# Inverse relation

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In mathematics, the inverse relation of a binary relation is the relation that occurs when the order of the elements is switched in the relation. For example, the inverse of the relation 'child of' is the relation 'parent of'. In formal terms, if $X{\text{ and }}Y$ are sets and $L\subseteq X\times Y$ is a relation from X to Y then $L^{-1}$ is the relation defined so that $y\,L^{-1}\,x$ if and only if $x\,L\,y$ (Halmos 1975, p. 40). In another way, $L^{-1}=\{(y,x)\in Y\times X\mid (x,y)\in L\}$ .

The notation comes by analogy with that for an inverse function. Though many functions do not have an inverse; every relation does.

The inverse relation is also called the converse relation or transpose relation (in view of its similarity with the transpose of a matrix: these are the most familiar examples of dagger categories), and may be written as LC, LT, L~ or ${\breve {L}}$ .

Note that, despite the notation, the converse relation is not an inverse in the sense of composition of relations: $L\circ L^{-1}\neq {\mathrm {id} }$ in general.

## Properties

The set of all binary relations on a set is a semigroup with involution with the involution being the mapping of a relation to its inverse relation. More generally, the operation of taking a relation to its inverse gives the category of relations Rel the structure of a dagger category (aka category with involution).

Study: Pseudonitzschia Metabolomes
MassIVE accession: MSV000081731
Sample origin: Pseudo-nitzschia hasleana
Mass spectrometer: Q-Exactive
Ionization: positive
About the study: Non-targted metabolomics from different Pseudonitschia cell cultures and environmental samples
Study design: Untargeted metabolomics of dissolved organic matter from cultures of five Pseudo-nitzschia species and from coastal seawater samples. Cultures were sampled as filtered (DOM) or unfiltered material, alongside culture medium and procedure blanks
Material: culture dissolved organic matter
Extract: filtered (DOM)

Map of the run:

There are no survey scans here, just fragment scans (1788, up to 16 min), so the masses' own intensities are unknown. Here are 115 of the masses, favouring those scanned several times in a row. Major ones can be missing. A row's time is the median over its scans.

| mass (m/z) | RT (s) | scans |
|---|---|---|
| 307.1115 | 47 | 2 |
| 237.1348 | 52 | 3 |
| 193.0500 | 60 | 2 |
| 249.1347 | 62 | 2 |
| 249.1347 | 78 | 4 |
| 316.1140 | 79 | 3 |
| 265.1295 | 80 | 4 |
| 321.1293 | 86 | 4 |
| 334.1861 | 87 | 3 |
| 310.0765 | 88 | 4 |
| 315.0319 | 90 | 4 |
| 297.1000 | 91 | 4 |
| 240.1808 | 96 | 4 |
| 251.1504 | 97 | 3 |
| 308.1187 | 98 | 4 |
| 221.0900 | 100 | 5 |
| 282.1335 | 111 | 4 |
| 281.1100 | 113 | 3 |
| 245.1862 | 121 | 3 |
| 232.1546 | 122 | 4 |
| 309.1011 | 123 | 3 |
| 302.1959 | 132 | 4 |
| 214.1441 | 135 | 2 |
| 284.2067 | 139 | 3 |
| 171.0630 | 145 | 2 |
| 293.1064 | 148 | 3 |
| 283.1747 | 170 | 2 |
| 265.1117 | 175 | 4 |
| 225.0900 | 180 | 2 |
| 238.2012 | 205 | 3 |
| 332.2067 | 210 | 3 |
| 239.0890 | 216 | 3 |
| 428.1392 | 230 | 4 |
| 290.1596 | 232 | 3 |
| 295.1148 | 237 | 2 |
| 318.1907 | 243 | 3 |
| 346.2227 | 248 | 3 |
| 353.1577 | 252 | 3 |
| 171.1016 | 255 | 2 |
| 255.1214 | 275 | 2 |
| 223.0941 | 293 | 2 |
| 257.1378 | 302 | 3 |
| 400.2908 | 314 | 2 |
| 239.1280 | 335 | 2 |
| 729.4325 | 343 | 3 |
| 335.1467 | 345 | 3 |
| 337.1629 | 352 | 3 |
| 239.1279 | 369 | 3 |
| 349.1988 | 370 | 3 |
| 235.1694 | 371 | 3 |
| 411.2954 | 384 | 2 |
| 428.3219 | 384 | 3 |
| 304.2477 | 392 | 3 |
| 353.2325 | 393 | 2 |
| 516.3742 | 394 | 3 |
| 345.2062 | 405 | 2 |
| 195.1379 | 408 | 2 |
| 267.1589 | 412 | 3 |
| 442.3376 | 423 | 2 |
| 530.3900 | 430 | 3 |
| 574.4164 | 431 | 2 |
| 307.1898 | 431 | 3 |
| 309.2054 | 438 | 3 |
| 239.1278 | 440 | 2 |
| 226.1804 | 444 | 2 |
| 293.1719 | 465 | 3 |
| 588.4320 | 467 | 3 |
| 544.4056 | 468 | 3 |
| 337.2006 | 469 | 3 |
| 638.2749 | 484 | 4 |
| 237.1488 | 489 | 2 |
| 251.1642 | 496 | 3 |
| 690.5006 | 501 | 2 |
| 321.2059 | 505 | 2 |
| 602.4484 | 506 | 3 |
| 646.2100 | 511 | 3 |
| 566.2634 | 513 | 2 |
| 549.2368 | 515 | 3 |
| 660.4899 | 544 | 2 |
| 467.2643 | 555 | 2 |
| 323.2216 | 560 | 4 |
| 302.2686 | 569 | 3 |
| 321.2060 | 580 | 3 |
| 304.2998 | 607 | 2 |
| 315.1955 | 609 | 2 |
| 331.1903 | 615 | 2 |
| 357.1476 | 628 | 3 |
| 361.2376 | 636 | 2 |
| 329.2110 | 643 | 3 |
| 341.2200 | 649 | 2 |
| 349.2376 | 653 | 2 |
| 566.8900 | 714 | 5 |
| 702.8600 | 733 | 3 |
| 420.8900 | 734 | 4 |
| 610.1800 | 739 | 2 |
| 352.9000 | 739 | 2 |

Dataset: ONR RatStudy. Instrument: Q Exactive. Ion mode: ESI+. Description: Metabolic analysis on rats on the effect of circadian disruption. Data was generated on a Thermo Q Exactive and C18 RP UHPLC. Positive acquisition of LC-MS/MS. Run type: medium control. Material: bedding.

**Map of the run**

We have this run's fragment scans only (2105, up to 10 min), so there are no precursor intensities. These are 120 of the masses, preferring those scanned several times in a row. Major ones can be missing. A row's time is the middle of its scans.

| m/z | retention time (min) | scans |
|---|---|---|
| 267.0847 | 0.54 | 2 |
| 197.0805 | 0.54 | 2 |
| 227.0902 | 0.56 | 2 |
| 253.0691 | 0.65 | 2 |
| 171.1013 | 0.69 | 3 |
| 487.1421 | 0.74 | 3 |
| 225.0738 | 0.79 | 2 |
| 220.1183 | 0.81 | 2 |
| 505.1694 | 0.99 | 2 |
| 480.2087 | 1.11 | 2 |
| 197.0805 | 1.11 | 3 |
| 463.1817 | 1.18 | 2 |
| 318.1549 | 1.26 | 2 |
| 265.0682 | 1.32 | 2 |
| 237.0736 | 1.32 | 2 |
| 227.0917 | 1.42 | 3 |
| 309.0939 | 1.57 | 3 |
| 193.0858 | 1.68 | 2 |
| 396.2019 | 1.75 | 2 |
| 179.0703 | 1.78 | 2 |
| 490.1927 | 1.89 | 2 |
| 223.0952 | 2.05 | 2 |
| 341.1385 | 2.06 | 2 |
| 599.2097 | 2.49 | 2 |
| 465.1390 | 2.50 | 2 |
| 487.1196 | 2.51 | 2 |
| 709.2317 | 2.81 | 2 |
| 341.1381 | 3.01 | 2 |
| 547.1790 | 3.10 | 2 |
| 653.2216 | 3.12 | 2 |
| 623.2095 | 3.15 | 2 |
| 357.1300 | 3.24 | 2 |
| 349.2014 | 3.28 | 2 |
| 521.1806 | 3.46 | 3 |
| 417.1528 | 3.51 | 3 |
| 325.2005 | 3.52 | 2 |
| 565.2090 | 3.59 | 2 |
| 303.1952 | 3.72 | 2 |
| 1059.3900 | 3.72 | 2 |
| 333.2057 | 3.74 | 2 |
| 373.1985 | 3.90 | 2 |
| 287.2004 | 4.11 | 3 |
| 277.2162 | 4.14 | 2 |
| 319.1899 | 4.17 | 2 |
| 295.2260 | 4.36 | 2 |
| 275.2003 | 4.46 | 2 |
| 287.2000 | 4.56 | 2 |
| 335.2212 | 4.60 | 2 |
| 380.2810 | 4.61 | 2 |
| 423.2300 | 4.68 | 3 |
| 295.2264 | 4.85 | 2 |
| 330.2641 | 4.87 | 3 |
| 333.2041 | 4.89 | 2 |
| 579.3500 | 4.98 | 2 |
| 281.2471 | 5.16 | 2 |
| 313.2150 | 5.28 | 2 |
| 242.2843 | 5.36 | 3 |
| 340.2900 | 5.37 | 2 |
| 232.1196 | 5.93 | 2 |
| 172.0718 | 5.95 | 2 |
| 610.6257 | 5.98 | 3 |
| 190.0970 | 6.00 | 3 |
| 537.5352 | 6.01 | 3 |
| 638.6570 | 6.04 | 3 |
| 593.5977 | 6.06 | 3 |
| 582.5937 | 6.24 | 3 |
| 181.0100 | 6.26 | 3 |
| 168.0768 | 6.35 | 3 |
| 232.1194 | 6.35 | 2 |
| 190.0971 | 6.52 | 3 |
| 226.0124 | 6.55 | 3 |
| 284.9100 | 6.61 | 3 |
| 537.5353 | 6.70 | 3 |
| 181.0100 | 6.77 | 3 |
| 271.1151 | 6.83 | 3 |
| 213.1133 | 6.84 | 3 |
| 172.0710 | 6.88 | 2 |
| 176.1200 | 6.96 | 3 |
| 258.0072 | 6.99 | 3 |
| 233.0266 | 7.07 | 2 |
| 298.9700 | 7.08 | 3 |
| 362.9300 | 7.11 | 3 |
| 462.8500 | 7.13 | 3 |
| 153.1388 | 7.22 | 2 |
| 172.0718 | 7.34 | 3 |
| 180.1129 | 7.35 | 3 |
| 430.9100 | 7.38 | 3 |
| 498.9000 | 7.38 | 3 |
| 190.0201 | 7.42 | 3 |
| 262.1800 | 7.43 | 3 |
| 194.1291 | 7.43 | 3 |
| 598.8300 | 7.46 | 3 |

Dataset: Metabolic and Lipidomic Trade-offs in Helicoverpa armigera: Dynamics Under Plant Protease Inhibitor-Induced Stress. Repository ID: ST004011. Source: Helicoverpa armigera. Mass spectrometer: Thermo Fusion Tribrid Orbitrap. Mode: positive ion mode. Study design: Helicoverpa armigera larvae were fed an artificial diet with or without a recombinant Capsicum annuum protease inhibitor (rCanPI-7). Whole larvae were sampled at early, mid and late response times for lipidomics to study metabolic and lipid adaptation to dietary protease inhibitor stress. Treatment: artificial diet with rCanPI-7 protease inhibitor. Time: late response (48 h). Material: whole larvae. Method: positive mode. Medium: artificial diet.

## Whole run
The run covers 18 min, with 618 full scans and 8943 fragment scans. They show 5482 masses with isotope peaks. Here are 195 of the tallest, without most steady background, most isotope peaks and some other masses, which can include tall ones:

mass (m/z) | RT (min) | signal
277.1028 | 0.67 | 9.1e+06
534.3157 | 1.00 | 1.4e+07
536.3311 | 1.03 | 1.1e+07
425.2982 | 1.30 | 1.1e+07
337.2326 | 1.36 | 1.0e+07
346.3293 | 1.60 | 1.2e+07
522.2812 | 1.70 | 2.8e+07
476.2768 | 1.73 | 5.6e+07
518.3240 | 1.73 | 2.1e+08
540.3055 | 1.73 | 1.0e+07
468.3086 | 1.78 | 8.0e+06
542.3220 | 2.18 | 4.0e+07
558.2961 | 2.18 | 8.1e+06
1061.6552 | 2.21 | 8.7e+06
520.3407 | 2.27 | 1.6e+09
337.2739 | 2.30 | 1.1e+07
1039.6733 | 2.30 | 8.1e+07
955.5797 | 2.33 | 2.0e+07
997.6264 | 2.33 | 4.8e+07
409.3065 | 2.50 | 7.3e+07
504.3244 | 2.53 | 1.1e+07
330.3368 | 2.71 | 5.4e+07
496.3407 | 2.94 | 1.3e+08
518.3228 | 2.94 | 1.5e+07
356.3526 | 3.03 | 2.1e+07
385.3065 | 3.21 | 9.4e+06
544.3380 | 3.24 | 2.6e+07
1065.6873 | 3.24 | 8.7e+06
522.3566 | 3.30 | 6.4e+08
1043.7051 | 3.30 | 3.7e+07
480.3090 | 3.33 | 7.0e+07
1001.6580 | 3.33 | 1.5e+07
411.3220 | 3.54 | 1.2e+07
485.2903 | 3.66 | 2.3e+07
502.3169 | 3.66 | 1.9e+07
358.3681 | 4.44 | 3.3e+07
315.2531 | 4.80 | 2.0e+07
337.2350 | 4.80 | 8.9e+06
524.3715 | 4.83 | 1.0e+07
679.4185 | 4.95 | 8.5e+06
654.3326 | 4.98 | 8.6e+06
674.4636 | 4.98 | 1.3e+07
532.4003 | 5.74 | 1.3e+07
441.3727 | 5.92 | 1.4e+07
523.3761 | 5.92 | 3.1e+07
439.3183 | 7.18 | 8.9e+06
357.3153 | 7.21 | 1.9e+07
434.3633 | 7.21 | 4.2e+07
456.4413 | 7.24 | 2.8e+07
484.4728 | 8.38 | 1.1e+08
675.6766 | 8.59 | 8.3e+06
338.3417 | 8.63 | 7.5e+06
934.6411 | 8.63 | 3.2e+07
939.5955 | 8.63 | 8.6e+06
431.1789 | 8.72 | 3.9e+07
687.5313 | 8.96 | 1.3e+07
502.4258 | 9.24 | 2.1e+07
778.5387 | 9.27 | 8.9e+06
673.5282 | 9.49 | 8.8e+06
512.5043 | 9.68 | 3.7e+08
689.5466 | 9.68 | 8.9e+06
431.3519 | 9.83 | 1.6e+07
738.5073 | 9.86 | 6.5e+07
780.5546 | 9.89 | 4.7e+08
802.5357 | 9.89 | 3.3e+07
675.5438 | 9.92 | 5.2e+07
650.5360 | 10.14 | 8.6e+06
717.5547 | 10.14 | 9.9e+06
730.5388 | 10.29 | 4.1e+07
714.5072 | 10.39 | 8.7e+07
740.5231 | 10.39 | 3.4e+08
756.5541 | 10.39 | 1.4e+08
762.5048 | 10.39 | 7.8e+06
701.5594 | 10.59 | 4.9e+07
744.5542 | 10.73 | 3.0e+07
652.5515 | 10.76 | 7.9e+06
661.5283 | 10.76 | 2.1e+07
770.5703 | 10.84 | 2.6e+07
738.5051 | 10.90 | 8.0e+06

A relation equal to its inverse is a symmetric relation (in the language of dagger categories, it is self-adjoint).

If a relation is reflexive, irreflexive, symmetric, antisymmetric, asymmetric, transitive, total, trichotomous, a partial order, total order, strict weak order, total preorder (weak order), or an equivalence relation, its inverse is too.

However, if a relation is extendable, this need not be the case for the inverse.

## Examples

For usual (maybe strict or partial) order relations, the converse is the naively expected "opposite" order, e.g. $\leq ^{-1}=\ \geq ,~<^{-1}=\ >$ , etc.

## Inverse relation of a function

A function is invertible if and only if its inverse relation is a function, in which case the inverse relation is the inverse function.

This is not necessarily a function: One necessary condition is that f be injective, since else $f^{-1}$ is multi-valued. This condition is sufficient for $f^{-1}$ being a partial function, and it is clear that $f^{-1}$ then is a (total) function if and only if f is surjective. In that case, i.e. if f is bijective, $f^{-1}$ may be called the inverse function of f.